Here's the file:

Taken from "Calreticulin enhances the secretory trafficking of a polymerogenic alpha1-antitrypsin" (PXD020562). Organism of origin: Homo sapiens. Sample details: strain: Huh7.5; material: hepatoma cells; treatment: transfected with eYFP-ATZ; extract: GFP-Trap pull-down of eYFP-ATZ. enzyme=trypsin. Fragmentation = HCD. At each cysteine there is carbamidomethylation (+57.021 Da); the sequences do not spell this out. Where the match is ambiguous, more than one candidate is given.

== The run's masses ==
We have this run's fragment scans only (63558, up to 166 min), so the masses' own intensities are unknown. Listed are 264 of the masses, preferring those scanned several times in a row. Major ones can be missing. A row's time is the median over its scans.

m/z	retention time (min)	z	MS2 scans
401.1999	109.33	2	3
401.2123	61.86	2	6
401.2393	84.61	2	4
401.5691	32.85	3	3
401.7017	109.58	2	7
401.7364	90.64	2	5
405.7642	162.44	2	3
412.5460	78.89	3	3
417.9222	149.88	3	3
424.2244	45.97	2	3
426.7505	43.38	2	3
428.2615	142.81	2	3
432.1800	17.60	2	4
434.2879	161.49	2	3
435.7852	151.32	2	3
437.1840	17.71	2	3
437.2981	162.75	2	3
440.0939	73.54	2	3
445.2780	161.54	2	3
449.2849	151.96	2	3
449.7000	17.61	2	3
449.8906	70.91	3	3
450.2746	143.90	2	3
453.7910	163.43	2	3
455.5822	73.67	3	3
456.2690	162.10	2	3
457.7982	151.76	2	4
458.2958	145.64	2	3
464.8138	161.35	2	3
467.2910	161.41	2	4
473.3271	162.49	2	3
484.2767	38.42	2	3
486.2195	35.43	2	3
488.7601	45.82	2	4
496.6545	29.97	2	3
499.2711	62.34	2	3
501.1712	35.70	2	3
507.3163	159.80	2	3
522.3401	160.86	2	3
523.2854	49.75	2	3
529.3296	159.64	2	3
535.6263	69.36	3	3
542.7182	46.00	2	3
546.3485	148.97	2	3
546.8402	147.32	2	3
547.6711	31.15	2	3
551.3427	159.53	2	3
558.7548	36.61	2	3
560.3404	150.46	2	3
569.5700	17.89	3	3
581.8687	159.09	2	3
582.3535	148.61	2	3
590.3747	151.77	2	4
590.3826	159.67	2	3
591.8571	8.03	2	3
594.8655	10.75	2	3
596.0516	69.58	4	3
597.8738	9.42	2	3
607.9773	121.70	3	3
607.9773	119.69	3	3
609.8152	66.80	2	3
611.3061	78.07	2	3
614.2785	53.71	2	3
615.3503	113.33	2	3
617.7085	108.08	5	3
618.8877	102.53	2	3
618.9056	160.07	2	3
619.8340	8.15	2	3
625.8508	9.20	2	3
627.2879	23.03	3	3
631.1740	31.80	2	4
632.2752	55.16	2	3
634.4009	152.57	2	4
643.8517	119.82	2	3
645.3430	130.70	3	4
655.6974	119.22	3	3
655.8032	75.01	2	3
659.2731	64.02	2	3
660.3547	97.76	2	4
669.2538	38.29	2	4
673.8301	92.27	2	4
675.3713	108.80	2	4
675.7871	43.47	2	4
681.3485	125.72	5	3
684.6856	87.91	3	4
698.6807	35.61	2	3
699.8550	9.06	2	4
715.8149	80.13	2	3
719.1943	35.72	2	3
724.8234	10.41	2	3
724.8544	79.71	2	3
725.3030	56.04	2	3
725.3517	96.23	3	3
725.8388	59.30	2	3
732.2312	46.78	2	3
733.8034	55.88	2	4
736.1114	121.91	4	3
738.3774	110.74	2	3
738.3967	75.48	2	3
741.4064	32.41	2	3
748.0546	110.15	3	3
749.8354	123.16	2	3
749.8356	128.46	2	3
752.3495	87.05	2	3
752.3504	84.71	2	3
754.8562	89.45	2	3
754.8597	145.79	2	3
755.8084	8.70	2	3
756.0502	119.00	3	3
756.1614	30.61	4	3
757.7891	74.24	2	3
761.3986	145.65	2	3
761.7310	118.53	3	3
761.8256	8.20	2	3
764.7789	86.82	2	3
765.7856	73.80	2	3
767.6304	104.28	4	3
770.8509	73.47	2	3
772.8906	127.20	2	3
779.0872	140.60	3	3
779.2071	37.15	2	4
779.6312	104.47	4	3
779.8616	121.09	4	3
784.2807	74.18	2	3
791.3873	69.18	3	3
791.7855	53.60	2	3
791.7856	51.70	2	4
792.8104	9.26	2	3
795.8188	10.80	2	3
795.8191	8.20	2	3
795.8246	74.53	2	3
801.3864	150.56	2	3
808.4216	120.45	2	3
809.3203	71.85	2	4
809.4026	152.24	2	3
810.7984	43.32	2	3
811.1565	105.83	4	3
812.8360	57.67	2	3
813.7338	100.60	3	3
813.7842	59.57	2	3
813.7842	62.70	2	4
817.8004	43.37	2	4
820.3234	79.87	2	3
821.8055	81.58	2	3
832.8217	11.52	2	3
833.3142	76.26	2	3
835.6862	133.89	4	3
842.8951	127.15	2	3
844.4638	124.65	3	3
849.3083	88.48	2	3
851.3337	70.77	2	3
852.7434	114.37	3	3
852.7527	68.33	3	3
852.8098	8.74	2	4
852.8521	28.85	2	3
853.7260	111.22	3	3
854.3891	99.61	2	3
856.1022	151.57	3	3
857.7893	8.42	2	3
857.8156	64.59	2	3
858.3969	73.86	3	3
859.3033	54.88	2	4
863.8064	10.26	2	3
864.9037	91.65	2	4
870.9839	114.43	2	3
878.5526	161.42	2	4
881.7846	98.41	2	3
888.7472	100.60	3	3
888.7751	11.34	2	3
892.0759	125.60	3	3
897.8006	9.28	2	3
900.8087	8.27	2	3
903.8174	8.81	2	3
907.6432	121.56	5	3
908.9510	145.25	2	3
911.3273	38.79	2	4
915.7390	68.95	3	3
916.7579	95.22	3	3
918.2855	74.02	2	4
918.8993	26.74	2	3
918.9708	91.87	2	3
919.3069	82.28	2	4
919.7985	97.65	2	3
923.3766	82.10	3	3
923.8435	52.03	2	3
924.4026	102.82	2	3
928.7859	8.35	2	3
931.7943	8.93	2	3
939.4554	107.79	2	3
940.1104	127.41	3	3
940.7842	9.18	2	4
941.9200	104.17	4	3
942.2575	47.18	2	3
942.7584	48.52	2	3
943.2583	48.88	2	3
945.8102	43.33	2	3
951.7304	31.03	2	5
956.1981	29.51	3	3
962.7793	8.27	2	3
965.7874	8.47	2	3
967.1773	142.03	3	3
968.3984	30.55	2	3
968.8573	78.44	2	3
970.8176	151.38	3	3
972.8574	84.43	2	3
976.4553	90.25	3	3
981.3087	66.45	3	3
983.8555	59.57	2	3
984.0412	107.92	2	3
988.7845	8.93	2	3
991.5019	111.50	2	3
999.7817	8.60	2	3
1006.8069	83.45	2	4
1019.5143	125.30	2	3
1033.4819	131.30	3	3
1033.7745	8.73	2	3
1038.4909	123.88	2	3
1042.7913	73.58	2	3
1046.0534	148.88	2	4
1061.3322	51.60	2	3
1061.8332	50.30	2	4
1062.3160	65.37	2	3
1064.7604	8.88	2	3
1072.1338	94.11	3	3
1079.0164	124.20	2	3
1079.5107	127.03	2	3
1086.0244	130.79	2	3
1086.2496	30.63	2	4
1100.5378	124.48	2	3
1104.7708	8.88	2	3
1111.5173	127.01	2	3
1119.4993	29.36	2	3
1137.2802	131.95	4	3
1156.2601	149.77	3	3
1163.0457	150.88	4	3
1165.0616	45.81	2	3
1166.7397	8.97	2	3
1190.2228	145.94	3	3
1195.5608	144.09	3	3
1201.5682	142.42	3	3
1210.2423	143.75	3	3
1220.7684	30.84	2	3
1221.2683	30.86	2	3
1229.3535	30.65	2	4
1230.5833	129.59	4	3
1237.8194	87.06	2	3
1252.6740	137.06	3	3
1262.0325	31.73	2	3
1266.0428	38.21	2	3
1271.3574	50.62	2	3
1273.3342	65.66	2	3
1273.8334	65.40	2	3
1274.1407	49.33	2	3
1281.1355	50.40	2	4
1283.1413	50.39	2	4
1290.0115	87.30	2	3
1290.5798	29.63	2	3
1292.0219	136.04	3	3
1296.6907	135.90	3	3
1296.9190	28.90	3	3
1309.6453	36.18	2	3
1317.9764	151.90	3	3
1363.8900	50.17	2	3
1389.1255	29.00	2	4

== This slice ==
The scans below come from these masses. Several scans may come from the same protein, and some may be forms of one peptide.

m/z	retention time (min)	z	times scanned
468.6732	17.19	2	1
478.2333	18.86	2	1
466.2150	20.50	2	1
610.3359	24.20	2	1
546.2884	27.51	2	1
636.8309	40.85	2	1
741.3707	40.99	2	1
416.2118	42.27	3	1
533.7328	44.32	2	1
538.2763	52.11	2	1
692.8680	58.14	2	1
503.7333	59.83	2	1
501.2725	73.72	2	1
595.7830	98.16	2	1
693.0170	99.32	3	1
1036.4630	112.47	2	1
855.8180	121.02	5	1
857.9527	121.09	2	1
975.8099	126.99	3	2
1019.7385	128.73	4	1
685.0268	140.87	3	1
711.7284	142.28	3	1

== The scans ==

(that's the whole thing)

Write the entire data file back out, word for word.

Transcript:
Taken from "Calreticulin enhances the secretory trafficking of a polymerogenic alpha1-antitrypsin" (PXD020562). Organism of origin: Homo sapiens. Sample details: strain: Huh7.5; material: hepatoma cells; treatment: transfected with eYFP-ATZ; extract: GFP-Trap pull-down of eYFP-ATZ. enzyme=trypsin. Fragmentation = HCD. At each cysteine there is carbamidomethylation (+57.021 Da); the sequences do not spell this out. Where the match is ambiguous, more than one candidate is given.

== The run's masses ==
We have this run's fragment scans only (63558, up to 166 min), so the masses' own intensities are unknown. Listed are 264 of the masses, preferring those scanned several times in a row. Major ones can be missing. A row's time is the median over its scans.

m/z	retention time (min)	z	MS2 scans
401.1999	109.33	2	3
401.2123	61.86	2	6
401.2393	84.61	2	4
401.5691	32.85	3	3
401.7017	109.58	2	7
401.7364	90.64	2	5
405.7642	162.44	2	3
412.5460	78.89	3	3
417.9222	149.88	3	3
424.2244	45.97	2	3
426.7505	43.38	2	3
428.2615	142.81	2	3
432.1800	17.60	2	4
434.2879	161.49	2	3
435.7852	151.32	2	3
437.1840	17.71	2	3
437.2981	162.75	2	3
440.0939	73.54	2	3
445.2780	161.54	2	3
449.2849	151.96	2	3
449.7000	17.61	2	3
449.8906	70.91	3	3
450.2746	143.90	2	3
453.7910	163.43	2	3
455.5822	73.67	3	3
456.2690	162.10	2	3
457.7982	151.76	2	4
458.2958	145.64	2	3
464.8138	161.35	2	3
467.2910	161.41	2	4
473.3271	162.49	2	3
484.2767	38.42	2	3
486.2195	35.43	2	3
488.7601	45.82	2	4
496.6545	29.97	2	3
499.2711	62.34	2	3
501.1712	35.70	2	3
507.3163	159.80	2	3
522.3401	160.86	2	3
523.2854	49.75	2	3
529.3296	159.64	2	3
535.6263	69.36	3	3
542.7182	46.00	2	3
546.3485	148.97	2	3
546.8402	147.32	2	3
547.6711	31.15	2	3
551.3427	159.53	2	3
558.7548	36.61	2	3
560.3404	150.46	2	3
569.5700	17.89	3	3
581.8687	159.09	2	3
582.3535	148.61	2	3
590.3747	151.77	2	4
590.3826	159.67	2	3
591.8571	8.03	2	3
594.8655	10.75	2	3
596.0516	69.58	4	3
597.8738	9.42	2	3
607.9773	121.70	3	3
607.9773	119.69	3	3
609.8152	66.80	2	3
611.3061	78.07	2	3
614.2785	53.71	2	3
615.3503	113.33	2	3
617.7085	108.08	5	3
618.8877	102.53	2	3
618.9056	160.07	2	3
619.8340	8.15	2	3
625.8508	9.20	2	3
627.2879	23.03	3	3
631.1740	31.80	2	4
632.2752	55.16	2	3
634.4009	152.57	2	4
643.8517	119.82	2	3
645.3430	130.70	3	4
655.6974	119.22	3	3
655.8032	75.01	2	3
659.2731	64.02	2	3
660.3547	97.76	2	4
669.2538	38.29	2	4
673.8301	92.27	2	4
675.3713	108.80	2	4
675.7871	43.47	2	4
681.3485	125.72	5	3
684.6856	87.91	3	4
698.6807	35.61	2	3
699.8550	9.06	2	4
715.8149	80.13	2	3
719.1943	35.72	2	3
724.8234	10.41	2	3
724.8544	79.71	2	3
725.3030	56.04	2	3
725.3517	96.23	3	3
725.8388	59.30	2	3
732.2312	46.78	2	3
733.8034	55.88	2	4
736.1114	121.91	4	3
738.3774	110.74	2	3
738.3967	75.48	2	3
741.4064	32.41	2	3
748.0546	110.15	3	3
749.8354	123.16	2	3
749.8356	128.46	2	3
752.3495	87.05	2	3
752.3504	84.71	2	3
754.8562	89.45	2	3
754.8597	145.79	2	3
755.8084	8.70	2	3
756.0502	119.00	3	3
756.1614	30.61	4	3
757.7891	74.24	2	3
761.3986	145.65	2	3
761.7310	118.53	3	3
761.8256	8.20	2	3
764.7789	86.82	2	3
765.7856	73.80	2	3
767.6304	104.28	4	3
770.8509	73.47	2	3
772.8906	127.20	2	3
779.0872	140.60	3	3
779.2071	37.15	2	4
779.6312	104.47	4	3
779.8616	121.09	4	3
784.2807	74.18	2	3
791.3873	69.18	3	3
791.7855	53.60	2	3
791.7856	51.70	2	4
792.8104	9.26	2	3
795.8188	10.80	2	3
795.8191	8.20	2	3
795.8246	74.53	2	3
801.3864	150.56	2	3
808.4216	120.45	2	3
809.3203	71.85	2	4
809.4026	152.24	2	3
810.7984	43.32	2	3
811.1565	105.83	4	3
812.8360	57.67	2	3
813.7338	100.60	3	3
813.7842	59.57	2	3
813.7842	62.70	2	4
817.8004	43.37	2	4
820.3234	79.87	2	3
821.8055	81.58	2	3
832.8217	11.52	2	3
833.3142	76.26	2	3
835.6862	133.89	4	3
842.8951	127.15	2	3
844.4638	124.65	3	3
849.3083	88.48	2	3
851.3337	70.77	2	3
852.7434	114.37	3	3
852.7527	68.33	3	3
852.8098	8.74	2	4
852.8521	28.85	2	3
853.7260	111.22	3	3
854.3891	99.61	2	3
856.1022	151.57	3	3
857.7893	8.42	2	3
857.8156	64.59	2	3
858.3969	73.86	3	3
859.3033	54.88	2	4
863.8064	10.26	2	3
864.9037	91.65	2	4
870.9839	114.43	2	3
878.5526	161.42	2	4
881.7846	98.41	2	3
888.7472	100.60	3	3
888.7751	11.34	2	3
892.0759	125.60	3	3
897.8006	9.28	2	3
900.8087	8.27	2	3
903.8174	8.81	2	3
907.6432	121.56	5	3
908.9510	145.25	2	3
911.3273	38.79	2	4
915.7390	68.95	3	3
916.7579	95.22	3	3
918.2855	74.02	2	4
918.8993	26.74	2	3
918.9708	91.87	2	3
919.3069	82.28	2	4
919.7985	97.65	2	3
923.3766	82.10	3	3
923.8435	52.03	2	3
924.4026	102.82	2	3
928.7859	8.35	2	3
931.7943	8.93	2	3
939.4554	107.79	2	3
940.1104	127.41	3	3
940.7842	9.18	2	4
941.9200	104.17	4	3
942.2575	47.18	2	3
942.7584	48.52	2	3
943.2583	48.88	2	3
945.8102	43.33	2	3
951.7304	31.03	2	5
956.1981	29.51	3	3
962.7793	8.27	2	3
965.7874	8.47	2	3
967.1773	142.03	3	3
968.3984	30.55	2	3
968.8573	78.44	2	3
970.8176	151.38	3	3
972.8574	84.43	2	3
976.4553	90.25	3	3
981.3087	66.45	3	3
983.8555	59.57	2	3
984.0412	107.92	2	3
988.7845	8.93	2	3
991.5019	111.50	2	3
999.7817	8.60	2	3
1006.8069	83.45	2	4
1019.5143	125.30	2	3
1033.4819	131.30	3	3
1033.7745	8.73	2	3
1038.4909	123.88	2	3
1042.7913	73.58	2	3
1046.0534	148.88	2	4
1061.3322	51.60	2	3
1061.8332	50.30	2	4
1062.3160	65.37	2	3
1064.7604	8.88	2	3
1072.1338	94.11	3	3
1079.0164	124.20	2	3
1079.5107	127.03	2	3
1086.0244	130.79	2	3
1086.2496	30.63	2	4
1100.5378	124.48	2	3
1104.7708	8.88	2	3
1111.5173	127.01	2	3
1119.4993	29.36	2	3
1137.2802	131.95	4	3
1156.2601	149.77	3	3
1163.0457	150.88	4	3
1165.0616	45.81	2	3
1166.7397	8.97	2	3
1190.2228	145.94	3	3
1195.5608	144.09	3	3
1201.5682	142.42	3	3
1210.2423	143.75	3	3
1220.7684	30.84	2	3
1221.2683	30.86	2	3
1229.3535	30.65	2	4
1230.5833	129.59	4	3
1237.8194	87.06	2	3
1252.6740	137.06	3	3
1262.0325	31.73	2	3
1266.0428	38.21	2	3
1271.3574	50.62	2	3
1273.3342	65.66	2	3
1273.8334	65.40	2	3
1274.1407	49.33	2	3
1281.1355	50.40	2	4
1283.1413	50.39	2	4
1290.0115	87.30	2	3
1290.5798	29.63	2	3
1292.0219	136.04	3	3
1296.6907	135.90	3	3
1296.9190	28.90	3	3
1309.6453	36.18	2	3
1317.9764	151.90	3	3
1363.8900	50.17	2	3
1389.1255	29.00	2	4

== This slice ==
The scans below come from these masses. Several scans may come from the same protein, and some may be forms of one peptide.

m/z	retention time (min)	z	times scanned
468.6732	17.19	2	1
478.2333	18.86	2	1
466.2150	20.50	2	1
610.3359	24.20	2	1
546.2884	27.51	2	1
636.8309	40.85	2	1
741.3707	40.99	2	1
416.2118	42.27	3	1
533.7328	44.32	2	1
538.2763	52.11	2	1
692.8680	58.14	2	1
503.7333	59.83	2	1
501.2725	73.72	2	1
595.7830	98.16	2	1
693.0170	99.32	3	1
1036.4630	112.47	2	1
855.8180	121.02	5	1
857.9527	121.09	2	1
975.8099	126.99	3	2
1019.7385	128.73	4	1
685.0268	140.87	3	1
711.7284	142.28	3	1

== The scans ==